We won't hear from the various experts on ministerial accountability, which Mr. Murphy says is a key issue. I agree with him. And the Liberals have added to the prospective witness list a dozen leading academic and former political experts, like Professor Donald Savoie, from the University of Moncton, probably the leading expert in this field in Canada; like John Roberts, former Liberal cabinet minister; and like David Zussman, professor at Carleton and a leading adviser to the government on these questions. They won't testify and we won't have the benefit of their expertise.

If this motion passes, we won't hear from key ministerial staff on our witness list, such as: Steve VanderWal, special assistant to David Anderson; and Tony Chang, Minister Anderson's constituency assistant, who told Jamie Kelley, a constituent in Victoria, that they could help him access money from a “secret slush fund”, which turned out to be the CCSB. We won't have heard from Mario Laguë, the Prime Minister's communications director, who was the secretary to the cabinet communications committee chaired by Alfonso Gagliano, and who attended meetings to sanitize the publication of audit reports on the sponsorship program.

We won't hear from Bruce Hartley, the gatekeeper to former Prime Minister Chrétien, on what information passed his desk with respect to the program. We won't hear from Carl Littler, whose name is cited in the retail debt strategy memos that were brought to us by Allan Cutler. We won't hear from Terrie O'Leary, former executive assistant to the current Prime Minister, who was deeply involved in seeking a sole-source contract for Earnscliffe and pushed that Groupe Everest receive government advertising contracts. We will never hear from her.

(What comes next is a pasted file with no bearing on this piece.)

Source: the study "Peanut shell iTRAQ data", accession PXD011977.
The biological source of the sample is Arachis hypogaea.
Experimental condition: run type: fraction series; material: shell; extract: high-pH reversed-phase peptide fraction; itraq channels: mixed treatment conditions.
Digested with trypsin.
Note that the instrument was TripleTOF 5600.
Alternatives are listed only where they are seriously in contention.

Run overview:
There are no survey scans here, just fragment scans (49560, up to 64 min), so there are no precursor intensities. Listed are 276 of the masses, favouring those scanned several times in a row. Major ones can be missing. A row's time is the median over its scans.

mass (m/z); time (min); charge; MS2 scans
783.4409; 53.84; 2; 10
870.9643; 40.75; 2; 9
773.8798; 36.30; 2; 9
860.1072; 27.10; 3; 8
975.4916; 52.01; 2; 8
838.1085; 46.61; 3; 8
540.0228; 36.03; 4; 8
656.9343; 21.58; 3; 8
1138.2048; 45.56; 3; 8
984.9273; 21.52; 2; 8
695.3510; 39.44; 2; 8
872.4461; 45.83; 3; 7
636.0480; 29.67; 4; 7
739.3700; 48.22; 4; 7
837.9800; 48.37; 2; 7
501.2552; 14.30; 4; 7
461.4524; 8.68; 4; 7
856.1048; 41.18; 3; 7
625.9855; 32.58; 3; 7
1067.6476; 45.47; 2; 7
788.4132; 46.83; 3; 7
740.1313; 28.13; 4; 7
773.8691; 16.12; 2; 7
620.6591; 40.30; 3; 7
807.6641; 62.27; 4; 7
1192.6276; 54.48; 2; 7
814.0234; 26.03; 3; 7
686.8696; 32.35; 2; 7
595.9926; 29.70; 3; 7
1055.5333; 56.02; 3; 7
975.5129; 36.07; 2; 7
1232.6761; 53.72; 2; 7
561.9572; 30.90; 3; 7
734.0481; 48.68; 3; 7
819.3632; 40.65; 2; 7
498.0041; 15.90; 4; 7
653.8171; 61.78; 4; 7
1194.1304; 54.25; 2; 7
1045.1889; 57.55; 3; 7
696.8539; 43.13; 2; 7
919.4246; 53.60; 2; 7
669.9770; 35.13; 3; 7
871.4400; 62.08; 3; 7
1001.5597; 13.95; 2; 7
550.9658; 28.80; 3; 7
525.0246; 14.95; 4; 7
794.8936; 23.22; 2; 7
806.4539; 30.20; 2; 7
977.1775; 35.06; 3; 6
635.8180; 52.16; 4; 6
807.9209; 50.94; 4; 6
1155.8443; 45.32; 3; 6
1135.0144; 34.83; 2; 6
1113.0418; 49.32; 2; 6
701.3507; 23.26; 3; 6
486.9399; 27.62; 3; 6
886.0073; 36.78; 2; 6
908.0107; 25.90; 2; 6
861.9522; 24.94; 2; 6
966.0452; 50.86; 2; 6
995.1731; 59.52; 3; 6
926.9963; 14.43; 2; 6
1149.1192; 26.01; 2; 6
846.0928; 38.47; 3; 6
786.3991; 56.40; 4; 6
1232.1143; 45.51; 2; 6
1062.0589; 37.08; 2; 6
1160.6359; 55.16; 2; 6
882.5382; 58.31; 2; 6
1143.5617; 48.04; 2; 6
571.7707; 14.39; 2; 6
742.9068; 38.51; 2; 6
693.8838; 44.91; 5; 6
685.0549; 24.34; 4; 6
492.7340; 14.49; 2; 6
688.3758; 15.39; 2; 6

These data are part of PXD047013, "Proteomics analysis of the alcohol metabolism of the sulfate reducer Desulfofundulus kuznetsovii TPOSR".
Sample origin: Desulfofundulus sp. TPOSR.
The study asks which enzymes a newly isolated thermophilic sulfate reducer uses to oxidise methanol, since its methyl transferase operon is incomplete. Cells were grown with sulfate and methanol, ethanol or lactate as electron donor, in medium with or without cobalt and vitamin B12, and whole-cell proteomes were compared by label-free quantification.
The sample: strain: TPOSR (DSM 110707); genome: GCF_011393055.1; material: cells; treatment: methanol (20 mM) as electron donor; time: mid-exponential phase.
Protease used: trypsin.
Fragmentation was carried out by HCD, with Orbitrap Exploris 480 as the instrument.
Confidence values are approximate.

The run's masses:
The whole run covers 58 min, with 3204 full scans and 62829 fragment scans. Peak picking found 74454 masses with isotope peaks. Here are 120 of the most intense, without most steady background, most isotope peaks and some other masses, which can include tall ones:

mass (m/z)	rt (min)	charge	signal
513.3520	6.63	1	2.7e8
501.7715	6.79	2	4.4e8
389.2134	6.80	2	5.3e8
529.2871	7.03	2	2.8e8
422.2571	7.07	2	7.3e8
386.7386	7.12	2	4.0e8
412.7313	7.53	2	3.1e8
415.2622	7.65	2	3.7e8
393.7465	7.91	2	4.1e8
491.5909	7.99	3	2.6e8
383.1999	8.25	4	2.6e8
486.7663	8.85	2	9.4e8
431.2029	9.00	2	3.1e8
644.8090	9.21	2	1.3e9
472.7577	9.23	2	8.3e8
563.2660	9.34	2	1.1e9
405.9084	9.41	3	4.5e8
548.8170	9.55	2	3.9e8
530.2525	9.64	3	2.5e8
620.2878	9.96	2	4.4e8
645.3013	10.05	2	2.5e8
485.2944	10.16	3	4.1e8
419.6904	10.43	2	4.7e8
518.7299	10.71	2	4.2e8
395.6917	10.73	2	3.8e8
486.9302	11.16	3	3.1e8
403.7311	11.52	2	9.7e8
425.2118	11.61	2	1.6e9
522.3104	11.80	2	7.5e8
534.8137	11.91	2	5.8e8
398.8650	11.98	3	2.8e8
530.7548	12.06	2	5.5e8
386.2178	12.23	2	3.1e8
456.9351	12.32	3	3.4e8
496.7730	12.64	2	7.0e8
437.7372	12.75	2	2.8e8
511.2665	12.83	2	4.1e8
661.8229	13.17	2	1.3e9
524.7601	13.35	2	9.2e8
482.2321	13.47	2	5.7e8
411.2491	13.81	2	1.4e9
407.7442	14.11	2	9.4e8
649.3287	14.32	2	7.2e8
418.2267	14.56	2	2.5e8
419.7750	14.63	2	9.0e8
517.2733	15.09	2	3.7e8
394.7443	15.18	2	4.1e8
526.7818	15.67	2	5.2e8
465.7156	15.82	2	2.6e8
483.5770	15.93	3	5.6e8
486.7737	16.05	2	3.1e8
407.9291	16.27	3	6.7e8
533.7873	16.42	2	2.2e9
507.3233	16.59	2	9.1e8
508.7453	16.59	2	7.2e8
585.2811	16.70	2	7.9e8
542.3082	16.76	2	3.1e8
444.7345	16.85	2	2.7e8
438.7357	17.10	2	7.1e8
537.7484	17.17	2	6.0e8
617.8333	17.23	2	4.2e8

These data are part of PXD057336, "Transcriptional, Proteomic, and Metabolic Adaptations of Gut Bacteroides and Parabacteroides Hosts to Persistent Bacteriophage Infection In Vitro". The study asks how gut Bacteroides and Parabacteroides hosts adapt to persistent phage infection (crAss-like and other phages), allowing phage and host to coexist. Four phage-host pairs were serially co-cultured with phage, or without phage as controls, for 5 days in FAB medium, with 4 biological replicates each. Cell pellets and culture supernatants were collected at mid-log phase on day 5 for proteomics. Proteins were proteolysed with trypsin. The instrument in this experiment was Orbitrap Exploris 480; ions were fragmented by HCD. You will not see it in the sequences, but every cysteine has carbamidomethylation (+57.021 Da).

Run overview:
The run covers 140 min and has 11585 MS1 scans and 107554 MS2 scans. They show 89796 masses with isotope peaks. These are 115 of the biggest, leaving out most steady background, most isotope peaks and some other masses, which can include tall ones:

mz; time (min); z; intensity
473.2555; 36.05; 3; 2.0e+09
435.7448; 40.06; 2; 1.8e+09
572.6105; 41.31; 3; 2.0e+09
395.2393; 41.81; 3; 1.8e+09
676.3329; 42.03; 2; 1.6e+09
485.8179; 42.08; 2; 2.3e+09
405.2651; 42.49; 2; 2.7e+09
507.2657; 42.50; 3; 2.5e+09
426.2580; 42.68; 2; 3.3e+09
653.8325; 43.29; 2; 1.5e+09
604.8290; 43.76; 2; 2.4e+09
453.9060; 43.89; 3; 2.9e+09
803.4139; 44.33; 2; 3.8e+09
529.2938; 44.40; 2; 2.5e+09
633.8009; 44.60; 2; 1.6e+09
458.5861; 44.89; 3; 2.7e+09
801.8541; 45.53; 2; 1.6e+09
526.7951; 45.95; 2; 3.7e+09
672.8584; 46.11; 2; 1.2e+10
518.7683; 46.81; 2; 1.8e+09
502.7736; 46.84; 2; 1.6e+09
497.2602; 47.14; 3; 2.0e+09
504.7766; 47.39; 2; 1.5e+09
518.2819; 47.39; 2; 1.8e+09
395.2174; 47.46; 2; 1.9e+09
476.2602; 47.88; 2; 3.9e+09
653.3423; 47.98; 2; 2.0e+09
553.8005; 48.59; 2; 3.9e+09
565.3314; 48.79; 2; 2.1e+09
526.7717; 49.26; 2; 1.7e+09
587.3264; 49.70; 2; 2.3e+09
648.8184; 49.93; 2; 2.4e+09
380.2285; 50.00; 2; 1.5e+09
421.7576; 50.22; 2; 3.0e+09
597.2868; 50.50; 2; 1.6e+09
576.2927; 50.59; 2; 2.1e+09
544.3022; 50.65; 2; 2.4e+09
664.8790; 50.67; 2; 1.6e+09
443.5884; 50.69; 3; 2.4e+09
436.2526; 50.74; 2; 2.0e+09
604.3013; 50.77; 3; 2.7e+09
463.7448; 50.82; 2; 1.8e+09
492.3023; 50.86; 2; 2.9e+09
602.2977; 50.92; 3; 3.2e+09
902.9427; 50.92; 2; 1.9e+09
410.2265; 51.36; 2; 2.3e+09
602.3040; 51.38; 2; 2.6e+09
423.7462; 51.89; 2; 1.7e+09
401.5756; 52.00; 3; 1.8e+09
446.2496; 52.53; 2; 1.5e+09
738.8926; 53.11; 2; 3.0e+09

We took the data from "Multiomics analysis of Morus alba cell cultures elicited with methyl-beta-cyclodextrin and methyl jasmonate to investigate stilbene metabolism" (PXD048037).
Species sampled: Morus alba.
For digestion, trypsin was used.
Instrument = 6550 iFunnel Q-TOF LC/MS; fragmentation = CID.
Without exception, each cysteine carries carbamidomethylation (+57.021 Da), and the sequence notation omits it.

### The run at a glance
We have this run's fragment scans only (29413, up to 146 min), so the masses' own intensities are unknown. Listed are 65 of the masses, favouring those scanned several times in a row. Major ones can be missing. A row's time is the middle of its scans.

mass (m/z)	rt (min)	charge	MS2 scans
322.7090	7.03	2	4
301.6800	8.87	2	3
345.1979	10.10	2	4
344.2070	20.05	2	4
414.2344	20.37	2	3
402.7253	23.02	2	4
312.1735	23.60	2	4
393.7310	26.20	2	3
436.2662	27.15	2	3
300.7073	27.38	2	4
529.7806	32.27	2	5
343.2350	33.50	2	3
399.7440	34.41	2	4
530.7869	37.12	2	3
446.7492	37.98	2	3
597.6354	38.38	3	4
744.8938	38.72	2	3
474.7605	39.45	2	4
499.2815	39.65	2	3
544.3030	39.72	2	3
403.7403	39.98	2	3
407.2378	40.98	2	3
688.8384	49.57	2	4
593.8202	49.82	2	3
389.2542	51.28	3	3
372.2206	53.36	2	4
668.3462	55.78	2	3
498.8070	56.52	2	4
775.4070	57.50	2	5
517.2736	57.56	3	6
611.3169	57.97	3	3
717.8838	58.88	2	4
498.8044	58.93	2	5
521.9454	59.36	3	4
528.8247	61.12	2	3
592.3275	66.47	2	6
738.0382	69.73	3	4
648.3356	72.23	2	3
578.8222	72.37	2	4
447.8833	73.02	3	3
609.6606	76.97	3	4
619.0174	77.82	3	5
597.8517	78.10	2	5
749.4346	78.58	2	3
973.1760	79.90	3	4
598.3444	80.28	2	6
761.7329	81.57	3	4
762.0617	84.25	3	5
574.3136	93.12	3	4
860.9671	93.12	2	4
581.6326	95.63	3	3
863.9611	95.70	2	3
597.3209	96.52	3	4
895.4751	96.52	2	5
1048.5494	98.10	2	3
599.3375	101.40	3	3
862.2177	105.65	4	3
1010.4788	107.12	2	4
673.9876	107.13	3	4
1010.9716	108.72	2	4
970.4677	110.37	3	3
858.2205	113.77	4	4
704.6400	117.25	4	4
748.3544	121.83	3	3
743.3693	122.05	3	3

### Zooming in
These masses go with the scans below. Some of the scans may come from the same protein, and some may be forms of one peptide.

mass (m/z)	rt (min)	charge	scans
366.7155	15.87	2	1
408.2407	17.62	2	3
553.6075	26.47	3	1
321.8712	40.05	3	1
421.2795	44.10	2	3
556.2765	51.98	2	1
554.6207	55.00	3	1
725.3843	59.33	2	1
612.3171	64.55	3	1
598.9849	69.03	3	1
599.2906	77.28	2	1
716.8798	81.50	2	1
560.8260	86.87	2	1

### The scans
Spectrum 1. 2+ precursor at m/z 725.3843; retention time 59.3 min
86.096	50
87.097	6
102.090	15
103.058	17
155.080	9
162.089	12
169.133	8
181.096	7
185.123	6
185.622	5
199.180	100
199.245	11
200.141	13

Warren Kinsella is a key witness, and we won't have heard from him, Mr. Chair. We can't draw any conclusions from testimony from him that we haven't heard. He's the former executive assistant to David Dingwall. Mr. Guité has said that he had meetings with Warren Kinsella. I mean, we've probably had over a dozen witnesses testify to the central role of Warren Kinsella in the office of David Dingwall, on the knowledge he had. Mr. Kinsella came up even in Allan Cutler's testimony.